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Proceedings of the Senate, 1916
Volume 658, Page 243   View pdf image (33K)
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1916] OF THE SENATE. 243

Chairman Houston, of the Virginia Commission, made a
short address outlining the resolution passed by the Virginia
Legislature, and made a statement of the work that lay before
the joint commission as viewed by the Virginians. Chairman
Benson spoke in behalf of the Marylanders, thanking Virginia
for her invitation and outlining the views of his conferees.
He stated that Maryland wished to give Virginia an oppor-
tunity to perfect its fish laws, and, in fact, wanted both States
to adopt such legislation that would prevent Federal control
under the game law, it being construed by the United States
Government that it could control migratory fish as it does
birds. He declared that he believed in State's rights and that
they had come to hear what Virginia had to offer and would
endeavor to meet the proposition if possible. He closed by
saying that if Maryland and Virginia did not. settle upon prac-
tical legislation for conserving the sea-food productions, the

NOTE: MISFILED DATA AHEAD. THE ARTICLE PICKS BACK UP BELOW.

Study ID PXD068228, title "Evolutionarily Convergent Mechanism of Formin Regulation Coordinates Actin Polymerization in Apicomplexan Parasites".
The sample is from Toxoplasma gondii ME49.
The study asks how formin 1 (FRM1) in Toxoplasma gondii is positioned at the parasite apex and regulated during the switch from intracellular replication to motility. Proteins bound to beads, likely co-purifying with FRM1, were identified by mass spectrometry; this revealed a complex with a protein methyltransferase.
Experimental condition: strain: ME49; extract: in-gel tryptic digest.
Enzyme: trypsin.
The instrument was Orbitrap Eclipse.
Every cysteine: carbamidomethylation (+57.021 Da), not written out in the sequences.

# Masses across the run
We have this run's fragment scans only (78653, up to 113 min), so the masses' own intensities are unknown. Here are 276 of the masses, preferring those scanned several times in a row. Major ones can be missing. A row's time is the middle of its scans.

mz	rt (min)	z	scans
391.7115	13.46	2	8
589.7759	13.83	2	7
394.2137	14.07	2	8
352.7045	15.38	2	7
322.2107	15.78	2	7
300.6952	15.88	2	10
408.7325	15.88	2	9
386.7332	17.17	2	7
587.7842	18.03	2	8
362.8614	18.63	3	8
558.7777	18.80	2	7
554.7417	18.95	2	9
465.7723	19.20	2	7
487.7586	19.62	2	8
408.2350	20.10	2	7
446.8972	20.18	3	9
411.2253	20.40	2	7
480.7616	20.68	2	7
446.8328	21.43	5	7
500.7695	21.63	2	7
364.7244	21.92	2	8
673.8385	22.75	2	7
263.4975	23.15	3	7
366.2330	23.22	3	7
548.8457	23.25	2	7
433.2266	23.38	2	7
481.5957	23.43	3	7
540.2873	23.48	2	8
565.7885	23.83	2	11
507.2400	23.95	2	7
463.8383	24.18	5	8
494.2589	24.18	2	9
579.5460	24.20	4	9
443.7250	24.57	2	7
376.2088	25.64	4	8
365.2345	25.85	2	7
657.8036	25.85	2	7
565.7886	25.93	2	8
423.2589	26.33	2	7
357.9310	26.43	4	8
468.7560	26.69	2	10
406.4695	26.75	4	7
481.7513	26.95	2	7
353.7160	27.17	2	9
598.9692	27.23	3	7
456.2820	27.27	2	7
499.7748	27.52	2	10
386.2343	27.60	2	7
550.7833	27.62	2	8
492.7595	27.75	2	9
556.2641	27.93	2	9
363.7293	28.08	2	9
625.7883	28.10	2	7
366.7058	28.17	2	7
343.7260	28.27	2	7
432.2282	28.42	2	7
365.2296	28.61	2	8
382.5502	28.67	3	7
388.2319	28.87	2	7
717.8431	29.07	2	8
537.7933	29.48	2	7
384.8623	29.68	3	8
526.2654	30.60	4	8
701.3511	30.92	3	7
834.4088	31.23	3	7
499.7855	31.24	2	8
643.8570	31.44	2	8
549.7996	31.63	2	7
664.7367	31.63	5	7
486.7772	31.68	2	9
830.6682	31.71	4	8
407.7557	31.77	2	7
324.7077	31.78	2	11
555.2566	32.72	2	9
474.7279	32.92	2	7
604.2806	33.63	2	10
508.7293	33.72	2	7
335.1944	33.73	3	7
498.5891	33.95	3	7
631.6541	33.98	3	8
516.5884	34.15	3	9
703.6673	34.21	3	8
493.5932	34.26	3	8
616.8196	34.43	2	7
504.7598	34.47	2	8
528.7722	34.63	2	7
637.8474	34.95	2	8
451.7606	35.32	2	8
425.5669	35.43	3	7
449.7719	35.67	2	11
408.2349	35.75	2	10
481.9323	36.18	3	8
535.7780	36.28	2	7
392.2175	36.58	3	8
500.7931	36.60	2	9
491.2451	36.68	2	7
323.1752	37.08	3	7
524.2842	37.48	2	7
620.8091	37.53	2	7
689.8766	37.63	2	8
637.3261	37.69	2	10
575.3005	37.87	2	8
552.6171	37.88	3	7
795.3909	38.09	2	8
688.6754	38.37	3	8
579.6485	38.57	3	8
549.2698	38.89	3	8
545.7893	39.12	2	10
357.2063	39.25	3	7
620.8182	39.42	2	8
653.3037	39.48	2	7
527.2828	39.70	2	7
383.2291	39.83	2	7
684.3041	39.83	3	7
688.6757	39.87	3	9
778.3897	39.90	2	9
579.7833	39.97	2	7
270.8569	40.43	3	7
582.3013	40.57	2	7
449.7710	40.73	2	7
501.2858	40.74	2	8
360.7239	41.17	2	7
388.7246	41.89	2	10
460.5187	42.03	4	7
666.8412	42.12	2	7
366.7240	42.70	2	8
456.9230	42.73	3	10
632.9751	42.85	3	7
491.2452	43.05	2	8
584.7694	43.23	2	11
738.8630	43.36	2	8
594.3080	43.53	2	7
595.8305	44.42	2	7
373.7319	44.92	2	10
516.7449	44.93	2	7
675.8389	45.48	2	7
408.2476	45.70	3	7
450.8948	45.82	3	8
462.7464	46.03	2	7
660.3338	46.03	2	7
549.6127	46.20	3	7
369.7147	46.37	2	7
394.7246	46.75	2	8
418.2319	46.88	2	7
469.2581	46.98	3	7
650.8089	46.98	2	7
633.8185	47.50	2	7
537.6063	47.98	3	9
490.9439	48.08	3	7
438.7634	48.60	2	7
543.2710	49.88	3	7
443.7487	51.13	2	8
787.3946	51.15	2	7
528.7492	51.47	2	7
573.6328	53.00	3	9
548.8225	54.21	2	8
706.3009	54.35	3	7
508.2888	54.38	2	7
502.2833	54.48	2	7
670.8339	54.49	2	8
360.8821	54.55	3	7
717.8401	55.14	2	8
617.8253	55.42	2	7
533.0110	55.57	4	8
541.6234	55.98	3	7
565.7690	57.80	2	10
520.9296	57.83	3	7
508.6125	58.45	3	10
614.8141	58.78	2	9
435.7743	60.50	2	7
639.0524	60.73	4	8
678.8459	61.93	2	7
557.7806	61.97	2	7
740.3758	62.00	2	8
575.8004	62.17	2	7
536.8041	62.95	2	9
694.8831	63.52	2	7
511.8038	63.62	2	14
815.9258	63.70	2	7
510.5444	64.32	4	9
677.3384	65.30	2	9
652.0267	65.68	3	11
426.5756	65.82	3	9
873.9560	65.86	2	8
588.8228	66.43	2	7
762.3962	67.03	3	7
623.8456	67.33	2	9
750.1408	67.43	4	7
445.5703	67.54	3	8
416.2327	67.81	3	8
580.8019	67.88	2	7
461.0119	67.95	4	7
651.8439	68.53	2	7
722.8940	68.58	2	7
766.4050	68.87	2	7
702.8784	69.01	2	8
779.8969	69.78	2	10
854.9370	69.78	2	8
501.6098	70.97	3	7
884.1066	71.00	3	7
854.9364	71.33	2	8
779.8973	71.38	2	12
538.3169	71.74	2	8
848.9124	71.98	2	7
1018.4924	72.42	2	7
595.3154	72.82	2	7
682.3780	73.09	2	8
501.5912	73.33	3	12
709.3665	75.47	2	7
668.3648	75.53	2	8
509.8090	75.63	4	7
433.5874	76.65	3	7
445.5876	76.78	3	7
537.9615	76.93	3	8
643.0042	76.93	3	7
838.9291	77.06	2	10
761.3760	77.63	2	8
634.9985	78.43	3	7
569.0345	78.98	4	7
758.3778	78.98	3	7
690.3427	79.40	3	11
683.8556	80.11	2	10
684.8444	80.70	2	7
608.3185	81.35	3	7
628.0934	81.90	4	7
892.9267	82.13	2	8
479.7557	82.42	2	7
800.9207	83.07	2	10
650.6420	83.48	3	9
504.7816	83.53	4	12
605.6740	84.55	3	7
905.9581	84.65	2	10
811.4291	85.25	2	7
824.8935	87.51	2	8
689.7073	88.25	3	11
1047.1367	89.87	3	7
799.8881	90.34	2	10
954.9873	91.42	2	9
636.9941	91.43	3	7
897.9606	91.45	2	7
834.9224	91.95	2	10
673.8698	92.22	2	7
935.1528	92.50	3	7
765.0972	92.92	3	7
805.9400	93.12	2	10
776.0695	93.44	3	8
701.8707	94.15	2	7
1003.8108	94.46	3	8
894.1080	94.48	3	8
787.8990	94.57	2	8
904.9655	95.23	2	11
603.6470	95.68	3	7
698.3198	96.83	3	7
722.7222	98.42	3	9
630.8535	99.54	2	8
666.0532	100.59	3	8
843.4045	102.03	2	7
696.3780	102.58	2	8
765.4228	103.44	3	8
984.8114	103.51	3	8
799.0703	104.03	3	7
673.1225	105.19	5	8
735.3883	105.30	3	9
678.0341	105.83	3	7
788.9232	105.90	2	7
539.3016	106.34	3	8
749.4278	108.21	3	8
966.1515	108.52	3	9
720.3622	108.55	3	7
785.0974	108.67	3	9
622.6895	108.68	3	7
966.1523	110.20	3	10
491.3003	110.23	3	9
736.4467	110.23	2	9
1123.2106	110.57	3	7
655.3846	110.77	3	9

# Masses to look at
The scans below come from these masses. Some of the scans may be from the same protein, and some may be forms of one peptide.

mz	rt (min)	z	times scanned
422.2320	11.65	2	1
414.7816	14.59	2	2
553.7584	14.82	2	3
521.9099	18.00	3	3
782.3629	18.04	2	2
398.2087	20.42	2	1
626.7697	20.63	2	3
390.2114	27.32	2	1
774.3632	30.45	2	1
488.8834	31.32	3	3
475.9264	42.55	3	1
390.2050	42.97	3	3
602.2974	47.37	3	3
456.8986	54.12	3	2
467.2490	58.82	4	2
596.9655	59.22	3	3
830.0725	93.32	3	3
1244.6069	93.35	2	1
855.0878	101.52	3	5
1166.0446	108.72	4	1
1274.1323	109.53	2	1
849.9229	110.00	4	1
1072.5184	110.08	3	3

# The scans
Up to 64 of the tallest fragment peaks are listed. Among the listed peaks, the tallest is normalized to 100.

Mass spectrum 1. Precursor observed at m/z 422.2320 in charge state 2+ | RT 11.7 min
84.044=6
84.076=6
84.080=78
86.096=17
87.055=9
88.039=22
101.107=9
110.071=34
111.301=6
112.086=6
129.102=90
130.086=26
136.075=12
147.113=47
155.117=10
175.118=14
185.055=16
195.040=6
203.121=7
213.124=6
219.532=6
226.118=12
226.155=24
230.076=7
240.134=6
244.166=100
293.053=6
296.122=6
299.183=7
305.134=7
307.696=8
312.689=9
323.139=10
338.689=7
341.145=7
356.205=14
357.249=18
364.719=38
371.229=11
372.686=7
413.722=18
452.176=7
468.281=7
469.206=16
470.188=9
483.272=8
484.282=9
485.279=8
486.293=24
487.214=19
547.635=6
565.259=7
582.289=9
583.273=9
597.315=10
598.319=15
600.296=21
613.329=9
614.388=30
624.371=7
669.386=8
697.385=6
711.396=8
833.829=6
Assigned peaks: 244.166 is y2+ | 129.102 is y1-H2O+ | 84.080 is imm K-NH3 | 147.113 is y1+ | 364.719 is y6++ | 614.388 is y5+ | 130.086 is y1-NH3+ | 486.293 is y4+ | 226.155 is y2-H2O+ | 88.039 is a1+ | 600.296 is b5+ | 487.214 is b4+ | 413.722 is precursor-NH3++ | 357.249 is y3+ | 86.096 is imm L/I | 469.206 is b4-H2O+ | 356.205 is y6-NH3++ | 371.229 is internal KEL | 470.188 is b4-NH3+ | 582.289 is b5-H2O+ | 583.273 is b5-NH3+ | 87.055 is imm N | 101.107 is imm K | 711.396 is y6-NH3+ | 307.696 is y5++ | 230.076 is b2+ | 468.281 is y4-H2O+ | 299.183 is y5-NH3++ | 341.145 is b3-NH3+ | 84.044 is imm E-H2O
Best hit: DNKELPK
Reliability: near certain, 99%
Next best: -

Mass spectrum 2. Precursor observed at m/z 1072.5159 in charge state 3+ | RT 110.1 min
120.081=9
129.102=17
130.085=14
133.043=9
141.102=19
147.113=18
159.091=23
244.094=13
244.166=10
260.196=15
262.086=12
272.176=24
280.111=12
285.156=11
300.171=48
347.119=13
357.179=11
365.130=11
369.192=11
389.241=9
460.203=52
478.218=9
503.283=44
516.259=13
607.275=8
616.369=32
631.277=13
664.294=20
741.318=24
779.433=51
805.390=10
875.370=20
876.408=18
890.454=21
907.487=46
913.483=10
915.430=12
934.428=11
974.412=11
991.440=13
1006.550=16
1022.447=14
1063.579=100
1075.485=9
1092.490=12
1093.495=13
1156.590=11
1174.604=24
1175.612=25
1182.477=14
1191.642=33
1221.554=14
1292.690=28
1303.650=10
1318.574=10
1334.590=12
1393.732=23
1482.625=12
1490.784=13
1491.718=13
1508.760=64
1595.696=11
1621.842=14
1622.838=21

United States would unquestionably do so.

Senator Mapp stated that crabs and fish proper might
be regarded as migratory products of the Chesapeake and
moved that the matter of crabs be taken up in the morning
session and fish in the afternoon session, which was agreed to.

Hon. W. McDonald Lee, former Commissioner of Fisheries
of Virginia, was called upon and spoke at length upon the
habits and habitants of the Chesapeake and especially the blue
crab, dwelling upon the enormity of this business. He said
that the Chesapeake furnished 75 per cent, of the crabs of the
world, and that Crisfield, Maryland, which shipped almost
entirely Virginia crabs, furnished 60 per cent, of the out-put
in the United States. He declared crabs were diminishing and
while he heartily endorsed winter dredging, he stated that soft
crabs must be protected and suggested three plans: First, the
cull law, which Virginia already has. This requires that only
hard crabs 3 1/2 inches from tip to tip can be taken. Second,
protecting the sponge crab or gravid mother from scrapes and
trot lines., Third, preventing the doubles from being taken,
but this last, he declared, was absolutely impractical as there
was no way to enforce it. Quoting Dr. Prince, of Canada, he
said: "You cannot deplete the ocean, but you can deplete the
locality. " He went on to say that the mouth of the Chesapeake
was only eight miles wide and yet untold wealth poured in
through this source. The fish and crabs coming up the coast
tasted brackish water and came in the Bay. This occurs year
after year, and it was necessary for the Chesapeake to protect
the seafood migrating this way.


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Proceedings of the Senate, 1916
Volume 658, Page 243   View pdf image (33K)   << PREVIOUS  NEXT >>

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